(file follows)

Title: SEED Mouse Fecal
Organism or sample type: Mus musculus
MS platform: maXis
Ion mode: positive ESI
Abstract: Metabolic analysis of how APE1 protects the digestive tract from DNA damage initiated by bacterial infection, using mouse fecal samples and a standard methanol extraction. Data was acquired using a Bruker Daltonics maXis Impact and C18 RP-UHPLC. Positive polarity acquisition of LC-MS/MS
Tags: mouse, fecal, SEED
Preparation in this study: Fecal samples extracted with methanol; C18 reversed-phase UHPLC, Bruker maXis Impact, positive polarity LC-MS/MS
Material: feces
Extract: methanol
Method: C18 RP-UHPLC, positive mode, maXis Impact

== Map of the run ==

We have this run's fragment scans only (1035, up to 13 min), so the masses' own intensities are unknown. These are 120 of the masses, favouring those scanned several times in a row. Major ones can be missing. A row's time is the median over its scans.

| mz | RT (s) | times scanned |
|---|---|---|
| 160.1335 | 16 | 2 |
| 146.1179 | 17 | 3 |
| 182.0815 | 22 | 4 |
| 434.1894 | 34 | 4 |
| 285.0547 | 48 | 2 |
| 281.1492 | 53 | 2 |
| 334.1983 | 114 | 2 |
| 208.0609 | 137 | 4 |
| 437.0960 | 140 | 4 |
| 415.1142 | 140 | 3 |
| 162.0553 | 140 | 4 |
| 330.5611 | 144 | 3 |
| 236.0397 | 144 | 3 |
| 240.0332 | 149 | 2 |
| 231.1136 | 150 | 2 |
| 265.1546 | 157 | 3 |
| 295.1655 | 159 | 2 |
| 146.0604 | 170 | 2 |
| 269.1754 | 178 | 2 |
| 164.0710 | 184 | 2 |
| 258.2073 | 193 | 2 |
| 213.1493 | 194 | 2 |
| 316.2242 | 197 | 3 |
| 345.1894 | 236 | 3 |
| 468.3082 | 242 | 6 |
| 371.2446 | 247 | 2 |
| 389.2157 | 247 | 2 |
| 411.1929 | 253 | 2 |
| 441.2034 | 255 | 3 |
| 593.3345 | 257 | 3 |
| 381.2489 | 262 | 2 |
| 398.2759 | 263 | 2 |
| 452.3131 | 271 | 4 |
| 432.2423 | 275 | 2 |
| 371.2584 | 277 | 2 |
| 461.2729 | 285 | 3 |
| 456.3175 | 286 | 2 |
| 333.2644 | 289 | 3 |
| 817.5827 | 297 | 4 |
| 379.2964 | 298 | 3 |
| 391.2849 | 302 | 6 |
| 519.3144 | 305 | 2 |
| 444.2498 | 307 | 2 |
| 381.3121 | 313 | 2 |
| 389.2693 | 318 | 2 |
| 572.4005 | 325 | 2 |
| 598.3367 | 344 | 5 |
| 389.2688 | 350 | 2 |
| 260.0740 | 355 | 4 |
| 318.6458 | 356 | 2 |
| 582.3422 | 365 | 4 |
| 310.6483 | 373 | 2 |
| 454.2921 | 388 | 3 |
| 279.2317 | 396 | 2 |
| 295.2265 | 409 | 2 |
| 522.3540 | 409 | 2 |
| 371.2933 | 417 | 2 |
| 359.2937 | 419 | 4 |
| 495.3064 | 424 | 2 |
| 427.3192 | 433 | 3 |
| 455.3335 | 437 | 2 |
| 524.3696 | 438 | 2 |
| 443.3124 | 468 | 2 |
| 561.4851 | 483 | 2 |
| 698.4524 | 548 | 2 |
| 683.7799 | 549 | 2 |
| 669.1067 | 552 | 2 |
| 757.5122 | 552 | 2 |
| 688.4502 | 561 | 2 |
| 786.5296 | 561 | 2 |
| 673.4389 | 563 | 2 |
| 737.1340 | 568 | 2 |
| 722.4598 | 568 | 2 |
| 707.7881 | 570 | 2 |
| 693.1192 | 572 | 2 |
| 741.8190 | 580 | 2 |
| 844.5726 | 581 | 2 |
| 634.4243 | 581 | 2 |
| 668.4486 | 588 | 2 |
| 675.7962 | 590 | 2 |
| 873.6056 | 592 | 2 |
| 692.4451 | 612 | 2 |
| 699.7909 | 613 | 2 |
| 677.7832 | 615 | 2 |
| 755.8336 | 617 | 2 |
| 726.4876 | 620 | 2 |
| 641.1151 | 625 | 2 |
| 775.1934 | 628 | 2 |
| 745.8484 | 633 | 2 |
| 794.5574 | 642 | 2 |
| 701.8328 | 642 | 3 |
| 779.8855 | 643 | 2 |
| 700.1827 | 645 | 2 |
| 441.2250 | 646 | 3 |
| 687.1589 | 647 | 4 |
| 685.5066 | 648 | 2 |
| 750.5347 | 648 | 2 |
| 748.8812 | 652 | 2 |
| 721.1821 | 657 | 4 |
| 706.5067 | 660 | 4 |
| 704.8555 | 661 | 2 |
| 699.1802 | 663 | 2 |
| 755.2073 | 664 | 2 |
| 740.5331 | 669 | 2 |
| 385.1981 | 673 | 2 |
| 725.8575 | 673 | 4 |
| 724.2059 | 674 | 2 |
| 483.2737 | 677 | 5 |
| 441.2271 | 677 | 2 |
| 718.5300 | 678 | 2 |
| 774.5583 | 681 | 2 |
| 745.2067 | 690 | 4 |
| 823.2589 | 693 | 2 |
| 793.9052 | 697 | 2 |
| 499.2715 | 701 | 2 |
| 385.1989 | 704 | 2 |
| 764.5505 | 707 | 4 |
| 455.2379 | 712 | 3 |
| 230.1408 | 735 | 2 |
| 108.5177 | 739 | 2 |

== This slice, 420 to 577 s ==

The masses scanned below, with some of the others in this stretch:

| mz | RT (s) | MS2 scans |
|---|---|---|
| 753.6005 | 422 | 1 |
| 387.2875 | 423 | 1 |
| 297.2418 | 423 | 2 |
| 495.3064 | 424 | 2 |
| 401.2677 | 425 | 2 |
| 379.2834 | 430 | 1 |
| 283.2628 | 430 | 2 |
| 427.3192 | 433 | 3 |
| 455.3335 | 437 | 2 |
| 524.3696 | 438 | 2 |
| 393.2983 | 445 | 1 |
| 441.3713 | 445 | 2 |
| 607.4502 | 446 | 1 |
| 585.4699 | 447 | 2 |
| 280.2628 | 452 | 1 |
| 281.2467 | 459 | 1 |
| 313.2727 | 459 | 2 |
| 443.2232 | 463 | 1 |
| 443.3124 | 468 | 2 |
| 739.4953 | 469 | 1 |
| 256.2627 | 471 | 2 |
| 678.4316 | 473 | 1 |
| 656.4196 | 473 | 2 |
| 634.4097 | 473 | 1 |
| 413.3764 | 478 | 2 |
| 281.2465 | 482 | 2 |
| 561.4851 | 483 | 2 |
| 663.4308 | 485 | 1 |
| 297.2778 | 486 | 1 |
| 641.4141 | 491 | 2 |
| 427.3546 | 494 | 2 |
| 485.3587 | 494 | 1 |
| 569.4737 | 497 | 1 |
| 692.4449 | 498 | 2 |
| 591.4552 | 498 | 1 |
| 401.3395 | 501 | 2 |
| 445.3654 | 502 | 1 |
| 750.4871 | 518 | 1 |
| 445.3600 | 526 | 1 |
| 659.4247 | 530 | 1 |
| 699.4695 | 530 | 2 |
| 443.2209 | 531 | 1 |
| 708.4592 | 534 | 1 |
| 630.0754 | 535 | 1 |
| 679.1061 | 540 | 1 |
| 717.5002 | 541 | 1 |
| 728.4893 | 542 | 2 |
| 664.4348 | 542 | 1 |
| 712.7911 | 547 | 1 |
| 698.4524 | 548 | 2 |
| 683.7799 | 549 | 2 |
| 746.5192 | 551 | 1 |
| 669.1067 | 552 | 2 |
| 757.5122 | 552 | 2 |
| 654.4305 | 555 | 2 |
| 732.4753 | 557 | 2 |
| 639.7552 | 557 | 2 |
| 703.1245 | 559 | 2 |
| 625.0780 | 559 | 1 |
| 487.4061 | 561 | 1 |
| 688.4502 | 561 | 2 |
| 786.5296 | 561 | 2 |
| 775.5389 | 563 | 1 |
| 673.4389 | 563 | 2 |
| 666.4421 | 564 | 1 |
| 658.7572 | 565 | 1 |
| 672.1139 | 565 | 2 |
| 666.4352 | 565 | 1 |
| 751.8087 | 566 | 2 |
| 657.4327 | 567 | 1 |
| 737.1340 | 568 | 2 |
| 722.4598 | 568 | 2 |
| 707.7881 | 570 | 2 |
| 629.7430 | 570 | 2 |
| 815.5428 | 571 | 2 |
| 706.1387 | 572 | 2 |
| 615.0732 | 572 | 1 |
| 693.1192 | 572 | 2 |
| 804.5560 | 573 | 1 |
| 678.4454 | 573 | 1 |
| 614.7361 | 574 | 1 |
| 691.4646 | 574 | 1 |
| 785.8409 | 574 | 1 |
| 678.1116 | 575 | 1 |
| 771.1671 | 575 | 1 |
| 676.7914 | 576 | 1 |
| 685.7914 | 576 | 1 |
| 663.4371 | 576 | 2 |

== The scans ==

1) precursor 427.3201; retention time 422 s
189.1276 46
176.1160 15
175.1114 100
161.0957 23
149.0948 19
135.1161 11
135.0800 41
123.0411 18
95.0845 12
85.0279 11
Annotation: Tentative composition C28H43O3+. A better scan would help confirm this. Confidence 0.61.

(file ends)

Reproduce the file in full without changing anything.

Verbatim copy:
Title: SEED Mouse Fecal
Organism or sample type: Mus musculus
MS platform: maXis
Ion mode: positive ESI
Abstract: Metabolic analysis of how APE1 protects the digestive tract from DNA damage initiated by bacterial infection, using mouse fecal samples and a standard methanol extraction. Data was acquired using a Bruker Daltonics maXis Impact and C18 RP-UHPLC. Positive polarity acquisition of LC-MS/MS
Tags: mouse, fecal, SEED
Preparation in this study: Fecal samples extracted with methanol; C18 reversed-phase UHPLC, Bruker maXis Impact, positive polarity LC-MS/MS
Material: feces
Extract: methanol
Method: C18 RP-UHPLC, positive mode, maXis Impact

== Map of the run ==

We have this run's fragment scans only (1035, up to 13 min), so the masses' own intensities are unknown. These are 120 of the masses, favouring those scanned several times in a row. Major ones can be missing. A row's time is the median over its scans.

| mz | RT (s) | times scanned |
|---|---|---|
| 160.1335 | 16 | 2 |
| 146.1179 | 17 | 3 |
| 182.0815 | 22 | 4 |
| 434.1894 | 34 | 4 |
| 285.0547 | 48 | 2 |
| 281.1492 | 53 | 2 |
| 334.1983 | 114 | 2 |
| 208.0609 | 137 | 4 |
| 437.0960 | 140 | 4 |
| 415.1142 | 140 | 3 |
| 162.0553 | 140 | 4 |
| 330.5611 | 144 | 3 |
| 236.0397 | 144 | 3 |
| 240.0332 | 149 | 2 |
| 231.1136 | 150 | 2 |
| 265.1546 | 157 | 3 |
| 295.1655 | 159 | 2 |
| 146.0604 | 170 | 2 |
| 269.1754 | 178 | 2 |
| 164.0710 | 184 | 2 |
| 258.2073 | 193 | 2 |
| 213.1493 | 194 | 2 |
| 316.2242 | 197 | 3 |
| 345.1894 | 236 | 3 |
| 468.3082 | 242 | 6 |
| 371.2446 | 247 | 2 |
| 389.2157 | 247 | 2 |
| 411.1929 | 253 | 2 |
| 441.2034 | 255 | 3 |
| 593.3345 | 257 | 3 |
| 381.2489 | 262 | 2 |
| 398.2759 | 263 | 2 |
| 452.3131 | 271 | 4 |
| 432.2423 | 275 | 2 |
| 371.2584 | 277 | 2 |
| 461.2729 | 285 | 3 |
| 456.3175 | 286 | 2 |
| 333.2644 | 289 | 3 |
| 817.5827 | 297 | 4 |
| 379.2964 | 298 | 3 |
| 391.2849 | 302 | 6 |
| 519.3144 | 305 | 2 |
| 444.2498 | 307 | 2 |
| 381.3121 | 313 | 2 |
| 389.2693 | 318 | 2 |
| 572.4005 | 325 | 2 |
| 598.3367 | 344 | 5 |
| 389.2688 | 350 | 2 |
| 260.0740 | 355 | 4 |
| 318.6458 | 356 | 2 |
| 582.3422 | 365 | 4 |
| 310.6483 | 373 | 2 |
| 454.2921 | 388 | 3 |
| 279.2317 | 396 | 2 |
| 295.2265 | 409 | 2 |
| 522.3540 | 409 | 2 |
| 371.2933 | 417 | 2 |
| 359.2937 | 419 | 4 |
| 495.3064 | 424 | 2 |
| 427.3192 | 433 | 3 |
| 455.3335 | 437 | 2 |
| 524.3696 | 438 | 2 |
| 443.3124 | 468 | 2 |
| 561.4851 | 483 | 2 |
| 698.4524 | 548 | 2 |
| 683.7799 | 549 | 2 |
| 669.1067 | 552 | 2 |
| 757.5122 | 552 | 2 |
| 688.4502 | 561 | 2 |
| 786.5296 | 561 | 2 |
| 673.4389 | 563 | 2 |
| 737.1340 | 568 | 2 |
| 722.4598 | 568 | 2 |
| 707.7881 | 570 | 2 |
| 693.1192 | 572 | 2 |
| 741.8190 | 580 | 2 |
| 844.5726 | 581 | 2 |
| 634.4243 | 581 | 2 |
| 668.4486 | 588 | 2 |
| 675.7962 | 590 | 2 |
| 873.6056 | 592 | 2 |
| 692.4451 | 612 | 2 |
| 699.7909 | 613 | 2 |
| 677.7832 | 615 | 2 |
| 755.8336 | 617 | 2 |
| 726.4876 | 620 | 2 |
| 641.1151 | 625 | 2 |
| 775.1934 | 628 | 2 |
| 745.8484 | 633 | 2 |
| 794.5574 | 642 | 2 |
| 701.8328 | 642 | 3 |
| 779.8855 | 643 | 2 |
| 700.1827 | 645 | 2 |
| 441.2250 | 646 | 3 |
| 687.1589 | 647 | 4 |
| 685.5066 | 648 | 2 |
| 750.5347 | 648 | 2 |
| 748.8812 | 652 | 2 |
| 721.1821 | 657 | 4 |
| 706.5067 | 660 | 4 |
| 704.8555 | 661 | 2 |
| 699.1802 | 663 | 2 |
| 755.2073 | 664 | 2 |
| 740.5331 | 669 | 2 |
| 385.1981 | 673 | 2 |
| 725.8575 | 673 | 4 |
| 724.2059 | 674 | 2 |
| 483.2737 | 677 | 5 |
| 441.2271 | 677 | 2 |
| 718.5300 | 678 | 2 |
| 774.5583 | 681 | 2 |
| 745.2067 | 690 | 4 |
| 823.2589 | 693 | 2 |
| 793.9052 | 697 | 2 |
| 499.2715 | 701 | 2 |
| 385.1989 | 704 | 2 |
| 764.5505 | 707 | 4 |
| 455.2379 | 712 | 3 |
| 230.1408 | 735 | 2 |
| 108.5177 | 739 | 2 |

== This slice, 420 to 577 s ==

The masses scanned below, with some of the others in this stretch:

| mz | RT (s) | MS2 scans |
|---|---|---|
| 753.6005 | 422 | 1 |
| 387.2875 | 423 | 1 |
| 297.2418 | 423 | 2 |
| 495.3064 | 424 | 2 |
| 401.2677 | 425 | 2 |
| 379.2834 | 430 | 1 |
| 283.2628 | 430 | 2 |
| 427.3192 | 433 | 3 |
| 455.3335 | 437 | 2 |
| 524.3696 | 438 | 2 |
| 393.2983 | 445 | 1 |
| 441.3713 | 445 | 2 |
| 607.4502 | 446 | 1 |
| 585.4699 | 447 | 2 |
| 280.2628 | 452 | 1 |
| 281.2467 | 459 | 1 |
| 313.2727 | 459 | 2 |
| 443.2232 | 463 | 1 |
| 443.3124 | 468 | 2 |
| 739.4953 | 469 | 1 |
| 256.2627 | 471 | 2 |
| 678.4316 | 473 | 1 |
| 656.4196 | 473 | 2 |
| 634.4097 | 473 | 1 |
| 413.3764 | 478 | 2 |
| 281.2465 | 482 | 2 |
| 561.4851 | 483 | 2 |
| 663.4308 | 485 | 1 |
| 297.2778 | 486 | 1 |
| 641.4141 | 491 | 2 |
| 427.3546 | 494 | 2 |
| 485.3587 | 494 | 1 |
| 569.4737 | 497 | 1 |
| 692.4449 | 498 | 2 |
| 591.4552 | 498 | 1 |
| 401.3395 | 501 | 2 |
| 445.3654 | 502 | 1 |
| 750.4871 | 518 | 1 |
| 445.3600 | 526 | 1 |
| 659.4247 | 530 | 1 |
| 699.4695 | 530 | 2 |
| 443.2209 | 531 | 1 |
| 708.4592 | 534 | 1 |
| 630.0754 | 535 | 1 |
| 679.1061 | 540 | 1 |
| 717.5002 | 541 | 1 |
| 728.4893 | 542 | 2 |
| 664.4348 | 542 | 1 |
| 712.7911 | 547 | 1 |
| 698.4524 | 548 | 2 |
| 683.7799 | 549 | 2 |
| 746.5192 | 551 | 1 |
| 669.1067 | 552 | 2 |
| 757.5122 | 552 | 2 |
| 654.4305 | 555 | 2 |
| 732.4753 | 557 | 2 |
| 639.7552 | 557 | 2 |
| 703.1245 | 559 | 2 |
| 625.0780 | 559 | 1 |
| 487.4061 | 561 | 1 |
| 688.4502 | 561 | 2 |
| 786.5296 | 561 | 2 |
| 775.5389 | 563 | 1 |
| 673.4389 | 563 | 2 |
| 666.4421 | 564 | 1 |
| 658.7572 | 565 | 1 |
| 672.1139 | 565 | 2 |
| 666.4352 | 565 | 1 |
| 751.8087 | 566 | 2 |
| 657.4327 | 567 | 1 |
| 737.1340 | 568 | 2 |
| 722.4598 | 568 | 2 |
| 707.7881 | 570 | 2 |
| 629.7430 | 570 | 2 |
| 815.5428 | 571 | 2 |
| 706.1387 | 572 | 2 |
| 615.0732 | 572 | 1 |
| 693.1192 | 572 | 2 |
| 804.5560 | 573 | 1 |
| 678.4454 | 573 | 1 |
| 614.7361 | 574 | 1 |
| 691.4646 | 574 | 1 |
| 785.8409 | 574 | 1 |
| 678.1116 | 575 | 1 |
| 771.1671 | 575 | 1 |
| 676.7914 | 576 | 1 |
| 685.7914 | 576 | 1 |
| 663.4371 | 576 | 2 |

== The scans ==

1) precursor 427.3201; retention time 422 s
189.1276 46
176.1160 15
175.1114 100
161.0957 23
149.0948 19
135.1161 11
135.0800 41
123.0411 18
95.0845 12
85.0279 11
Annotation: Tentative composition C28H43O3+. A better scan would help confirm this. Confidence 0.61.